Internet Address: http://apt.allenpress.com/perlserv/?request=get-abstract&doi=10.1043%2F0734-6875(2000)018%5B0131%3AEOMTUA%5D2.3.CO%3B2
“The Effects of Music Therapy upon an Adult Male with Autism and Mental Retardation: A Four-Year Case Study,” Music Therapy Perspectives. This research by Kathleen M. Wagner is a case study that describes how an adult male with autism and mental retardation participated in music therapy sessions during four years from 1993-1997. Treatment goals, objectives, and music therapy activities are discussed. The client’s responses while on usual medications and while those medications were adjusted are presented. Clinical observations of treatment progress and a tally of behavioral objectives indicated that a) music therapy was a valuable ongoing leisure activity for the client; b) certain music and non-music behavioral objectives were achieved and maintained over time and others were not as consistent; and c) stable medication affected the client’s ability to participate in music therapy sessions. Implications for future research are discussed.  

Internet Address: http://www.autism.org/music.html
“Music Therapy and Language for the autistic child,” by Myra J. Staum, director and professor of Music Therapy at Willamette University, Salem, Oregon, states that Music Therapy is the unique application of music to enhance personal lives by creating positive changes in human behavior. She says that music is effective because it is a nonverbal form of communication, is a natural reinforce, is immediate in time and provides motivation for practicing non-musical skills. Music Therapy is described as particularly useful with children with autism owing in part to the nonverbal, nonthreatening nature of the medium. Children with autism have unusual sensitivities to music. Music therapists traditionally work with children with autism because of this unusual responsiveness which is adaptable to non-music goals. She gives examples of activities and more detailed information on the use of music therapy with children with autism.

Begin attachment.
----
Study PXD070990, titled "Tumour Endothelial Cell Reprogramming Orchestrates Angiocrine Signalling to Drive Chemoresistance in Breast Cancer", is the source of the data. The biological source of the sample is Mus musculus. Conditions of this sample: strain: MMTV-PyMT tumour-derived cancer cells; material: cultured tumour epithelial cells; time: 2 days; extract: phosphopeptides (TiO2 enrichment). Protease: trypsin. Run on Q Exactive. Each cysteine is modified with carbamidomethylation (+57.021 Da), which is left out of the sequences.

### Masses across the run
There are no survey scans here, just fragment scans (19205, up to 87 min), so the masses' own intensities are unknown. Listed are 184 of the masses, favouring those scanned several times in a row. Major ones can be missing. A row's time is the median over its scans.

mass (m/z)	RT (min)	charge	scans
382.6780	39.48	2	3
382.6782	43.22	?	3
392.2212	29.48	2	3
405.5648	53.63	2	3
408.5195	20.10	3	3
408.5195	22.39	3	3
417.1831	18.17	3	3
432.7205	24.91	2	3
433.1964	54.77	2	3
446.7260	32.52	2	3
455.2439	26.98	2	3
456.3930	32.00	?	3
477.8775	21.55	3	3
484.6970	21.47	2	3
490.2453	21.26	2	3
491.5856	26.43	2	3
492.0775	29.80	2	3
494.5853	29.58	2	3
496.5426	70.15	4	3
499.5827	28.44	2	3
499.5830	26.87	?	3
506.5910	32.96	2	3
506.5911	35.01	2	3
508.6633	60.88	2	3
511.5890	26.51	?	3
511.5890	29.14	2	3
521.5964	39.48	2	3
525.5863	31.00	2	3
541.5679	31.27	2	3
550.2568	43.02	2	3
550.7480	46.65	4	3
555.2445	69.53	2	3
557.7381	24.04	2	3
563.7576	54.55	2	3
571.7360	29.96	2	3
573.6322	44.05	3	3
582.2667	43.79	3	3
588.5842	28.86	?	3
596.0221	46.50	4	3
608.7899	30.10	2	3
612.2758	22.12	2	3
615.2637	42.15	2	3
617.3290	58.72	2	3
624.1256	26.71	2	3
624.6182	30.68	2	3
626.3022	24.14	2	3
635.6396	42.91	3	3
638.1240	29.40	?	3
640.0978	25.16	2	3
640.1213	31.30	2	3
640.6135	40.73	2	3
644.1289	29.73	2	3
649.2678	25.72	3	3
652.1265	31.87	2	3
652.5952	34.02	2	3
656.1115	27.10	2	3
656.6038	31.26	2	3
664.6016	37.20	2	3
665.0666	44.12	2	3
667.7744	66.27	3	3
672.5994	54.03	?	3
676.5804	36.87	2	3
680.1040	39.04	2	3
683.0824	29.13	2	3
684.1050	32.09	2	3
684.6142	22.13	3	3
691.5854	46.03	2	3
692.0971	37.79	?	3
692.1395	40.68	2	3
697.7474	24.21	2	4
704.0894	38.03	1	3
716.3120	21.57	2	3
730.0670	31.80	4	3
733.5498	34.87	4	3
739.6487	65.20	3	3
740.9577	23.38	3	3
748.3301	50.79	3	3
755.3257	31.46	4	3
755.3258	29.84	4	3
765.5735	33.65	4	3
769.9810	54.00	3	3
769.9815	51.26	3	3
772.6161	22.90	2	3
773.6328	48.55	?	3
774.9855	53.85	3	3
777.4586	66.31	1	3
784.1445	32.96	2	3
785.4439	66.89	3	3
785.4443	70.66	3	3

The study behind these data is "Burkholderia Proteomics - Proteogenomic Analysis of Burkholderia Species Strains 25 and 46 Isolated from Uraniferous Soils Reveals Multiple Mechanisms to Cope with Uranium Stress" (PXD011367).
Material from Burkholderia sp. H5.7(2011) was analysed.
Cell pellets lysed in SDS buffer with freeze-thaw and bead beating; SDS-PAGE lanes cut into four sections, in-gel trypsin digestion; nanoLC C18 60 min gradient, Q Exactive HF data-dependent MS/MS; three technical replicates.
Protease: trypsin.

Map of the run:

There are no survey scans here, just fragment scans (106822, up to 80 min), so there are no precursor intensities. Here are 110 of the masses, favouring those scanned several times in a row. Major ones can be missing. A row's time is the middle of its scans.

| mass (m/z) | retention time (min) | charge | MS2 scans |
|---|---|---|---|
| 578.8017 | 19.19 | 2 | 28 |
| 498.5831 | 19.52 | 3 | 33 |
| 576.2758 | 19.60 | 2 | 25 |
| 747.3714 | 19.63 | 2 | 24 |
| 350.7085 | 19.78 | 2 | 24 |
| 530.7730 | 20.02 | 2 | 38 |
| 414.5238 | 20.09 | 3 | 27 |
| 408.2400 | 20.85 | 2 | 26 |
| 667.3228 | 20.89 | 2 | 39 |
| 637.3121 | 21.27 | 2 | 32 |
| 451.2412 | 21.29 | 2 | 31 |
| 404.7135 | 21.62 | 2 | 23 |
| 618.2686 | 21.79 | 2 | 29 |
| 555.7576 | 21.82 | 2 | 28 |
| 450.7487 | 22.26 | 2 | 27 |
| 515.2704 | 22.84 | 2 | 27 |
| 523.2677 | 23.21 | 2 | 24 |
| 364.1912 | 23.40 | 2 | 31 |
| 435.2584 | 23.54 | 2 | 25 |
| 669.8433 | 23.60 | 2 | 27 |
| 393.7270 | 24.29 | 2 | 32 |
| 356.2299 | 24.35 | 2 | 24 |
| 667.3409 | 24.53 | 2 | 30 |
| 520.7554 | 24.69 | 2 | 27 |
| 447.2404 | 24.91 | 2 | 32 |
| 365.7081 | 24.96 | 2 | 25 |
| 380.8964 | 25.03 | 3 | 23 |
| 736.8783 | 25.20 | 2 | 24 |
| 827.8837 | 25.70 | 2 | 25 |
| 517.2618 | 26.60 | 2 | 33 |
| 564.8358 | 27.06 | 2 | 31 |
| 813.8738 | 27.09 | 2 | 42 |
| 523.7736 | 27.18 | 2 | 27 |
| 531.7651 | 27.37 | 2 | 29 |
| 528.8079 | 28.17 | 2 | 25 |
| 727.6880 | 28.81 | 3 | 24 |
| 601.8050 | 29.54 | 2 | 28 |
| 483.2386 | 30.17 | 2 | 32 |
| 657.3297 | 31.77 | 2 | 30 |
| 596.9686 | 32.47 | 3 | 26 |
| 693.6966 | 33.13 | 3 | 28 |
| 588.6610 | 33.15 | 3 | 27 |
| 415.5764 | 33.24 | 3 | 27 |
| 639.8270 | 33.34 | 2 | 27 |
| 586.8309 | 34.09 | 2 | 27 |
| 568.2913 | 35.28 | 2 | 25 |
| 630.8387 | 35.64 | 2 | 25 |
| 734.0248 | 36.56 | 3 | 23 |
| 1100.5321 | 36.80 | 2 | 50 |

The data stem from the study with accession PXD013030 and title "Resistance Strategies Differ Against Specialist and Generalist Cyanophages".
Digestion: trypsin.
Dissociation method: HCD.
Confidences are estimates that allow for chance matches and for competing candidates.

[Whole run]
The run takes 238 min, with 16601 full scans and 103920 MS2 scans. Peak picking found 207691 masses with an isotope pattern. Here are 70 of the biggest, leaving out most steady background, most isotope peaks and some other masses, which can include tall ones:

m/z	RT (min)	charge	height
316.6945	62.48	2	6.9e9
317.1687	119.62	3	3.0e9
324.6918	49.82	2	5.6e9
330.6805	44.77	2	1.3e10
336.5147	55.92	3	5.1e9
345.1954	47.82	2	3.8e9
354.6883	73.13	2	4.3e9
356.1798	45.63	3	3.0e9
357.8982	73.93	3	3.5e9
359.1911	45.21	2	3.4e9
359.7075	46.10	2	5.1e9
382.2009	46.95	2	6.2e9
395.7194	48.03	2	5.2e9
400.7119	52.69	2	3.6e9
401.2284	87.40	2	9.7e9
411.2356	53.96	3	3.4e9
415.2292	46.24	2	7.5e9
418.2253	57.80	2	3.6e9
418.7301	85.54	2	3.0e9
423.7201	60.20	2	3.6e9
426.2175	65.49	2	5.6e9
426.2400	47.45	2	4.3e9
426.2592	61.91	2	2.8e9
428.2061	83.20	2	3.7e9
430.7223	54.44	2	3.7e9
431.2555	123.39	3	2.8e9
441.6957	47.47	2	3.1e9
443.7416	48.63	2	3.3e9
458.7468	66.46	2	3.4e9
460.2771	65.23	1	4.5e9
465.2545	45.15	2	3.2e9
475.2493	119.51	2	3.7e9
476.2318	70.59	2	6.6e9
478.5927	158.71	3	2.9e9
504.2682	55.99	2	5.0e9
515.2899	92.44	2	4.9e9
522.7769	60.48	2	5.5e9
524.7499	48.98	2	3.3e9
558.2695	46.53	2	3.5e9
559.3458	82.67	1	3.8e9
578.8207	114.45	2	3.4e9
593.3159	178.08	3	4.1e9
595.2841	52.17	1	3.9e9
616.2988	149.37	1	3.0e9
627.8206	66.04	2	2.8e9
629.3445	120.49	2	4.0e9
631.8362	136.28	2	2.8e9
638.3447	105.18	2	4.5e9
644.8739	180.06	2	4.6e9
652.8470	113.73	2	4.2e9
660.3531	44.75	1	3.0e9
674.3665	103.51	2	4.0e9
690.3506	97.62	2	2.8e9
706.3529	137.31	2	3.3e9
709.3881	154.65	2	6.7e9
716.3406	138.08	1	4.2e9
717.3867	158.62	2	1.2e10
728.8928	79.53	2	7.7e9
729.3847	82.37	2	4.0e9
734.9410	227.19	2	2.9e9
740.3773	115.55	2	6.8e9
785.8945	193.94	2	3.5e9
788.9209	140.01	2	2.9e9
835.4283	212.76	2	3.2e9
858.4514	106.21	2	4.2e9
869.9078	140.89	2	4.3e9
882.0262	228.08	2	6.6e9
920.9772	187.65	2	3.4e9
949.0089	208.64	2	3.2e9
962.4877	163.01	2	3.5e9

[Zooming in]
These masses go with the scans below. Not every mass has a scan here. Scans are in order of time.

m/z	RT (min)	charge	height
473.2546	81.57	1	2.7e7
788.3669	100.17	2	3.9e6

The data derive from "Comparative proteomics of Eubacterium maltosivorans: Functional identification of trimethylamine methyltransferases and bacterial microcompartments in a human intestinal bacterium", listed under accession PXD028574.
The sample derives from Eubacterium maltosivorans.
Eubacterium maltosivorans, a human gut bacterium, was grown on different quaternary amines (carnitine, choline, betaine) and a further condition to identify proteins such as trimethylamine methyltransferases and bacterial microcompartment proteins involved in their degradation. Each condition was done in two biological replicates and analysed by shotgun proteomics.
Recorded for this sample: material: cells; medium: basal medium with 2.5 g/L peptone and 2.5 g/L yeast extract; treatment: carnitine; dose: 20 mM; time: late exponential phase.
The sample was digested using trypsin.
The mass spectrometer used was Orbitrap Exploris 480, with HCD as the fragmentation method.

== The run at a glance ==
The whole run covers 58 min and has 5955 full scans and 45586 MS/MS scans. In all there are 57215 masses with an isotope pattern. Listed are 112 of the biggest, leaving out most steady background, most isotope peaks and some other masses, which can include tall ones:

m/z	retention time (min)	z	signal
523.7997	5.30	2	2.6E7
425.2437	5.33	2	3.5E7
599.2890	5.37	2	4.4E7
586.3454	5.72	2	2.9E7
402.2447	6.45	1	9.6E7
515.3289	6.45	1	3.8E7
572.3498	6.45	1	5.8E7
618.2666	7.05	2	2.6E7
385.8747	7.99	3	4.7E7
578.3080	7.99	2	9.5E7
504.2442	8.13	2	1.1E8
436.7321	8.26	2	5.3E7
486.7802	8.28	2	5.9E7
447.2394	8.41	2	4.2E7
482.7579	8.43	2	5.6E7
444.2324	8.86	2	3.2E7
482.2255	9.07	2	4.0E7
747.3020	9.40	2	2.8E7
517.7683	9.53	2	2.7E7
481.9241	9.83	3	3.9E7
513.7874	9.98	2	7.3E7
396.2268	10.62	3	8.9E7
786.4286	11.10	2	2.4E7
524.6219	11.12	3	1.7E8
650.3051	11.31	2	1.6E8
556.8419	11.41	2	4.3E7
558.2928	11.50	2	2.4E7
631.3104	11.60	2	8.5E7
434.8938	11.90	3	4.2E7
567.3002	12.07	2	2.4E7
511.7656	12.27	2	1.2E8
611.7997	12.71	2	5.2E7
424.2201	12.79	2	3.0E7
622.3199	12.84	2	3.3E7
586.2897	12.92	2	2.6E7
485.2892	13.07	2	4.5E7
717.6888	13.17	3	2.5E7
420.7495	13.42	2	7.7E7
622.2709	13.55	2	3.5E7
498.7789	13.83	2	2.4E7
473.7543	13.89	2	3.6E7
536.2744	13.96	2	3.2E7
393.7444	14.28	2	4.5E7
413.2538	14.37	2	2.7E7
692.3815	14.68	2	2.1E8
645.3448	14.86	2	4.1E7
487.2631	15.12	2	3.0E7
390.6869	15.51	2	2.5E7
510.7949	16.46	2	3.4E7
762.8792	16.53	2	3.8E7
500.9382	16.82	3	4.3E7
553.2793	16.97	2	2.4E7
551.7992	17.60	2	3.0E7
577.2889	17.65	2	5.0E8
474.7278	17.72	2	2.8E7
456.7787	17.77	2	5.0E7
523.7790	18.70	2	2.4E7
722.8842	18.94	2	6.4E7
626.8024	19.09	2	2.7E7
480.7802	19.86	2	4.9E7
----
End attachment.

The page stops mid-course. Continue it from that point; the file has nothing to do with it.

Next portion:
Internet Address: http://www.cadenzamusictherapy.com/CanYourChildBenefit.html
“Can Your Child Benefit?” This source states that music therapy can be a rich and rewarding addition to a comprehensive program for children with autism. It differentiates between music educators and music therapists. “Music therapy and general music education are distinct disciplines and professions; the intent of the services themselves set them apart. While music educators strive to teach music-related skills, abilities, and appreciation, music therapists strive to use music to accomplish non-musical goals such as improving behavior, attention span, receptive and expressive language skills, and social skills.” The author says that music educators may not have the appropriate training to provide music therapy for a child with disabilities and that there is an abundance of research and literature spanning over 30 years to support the use of music therapy with children on the spectrum. She provides more information on how, specifically, a music therapist may help and what activities they may use and strategies they use.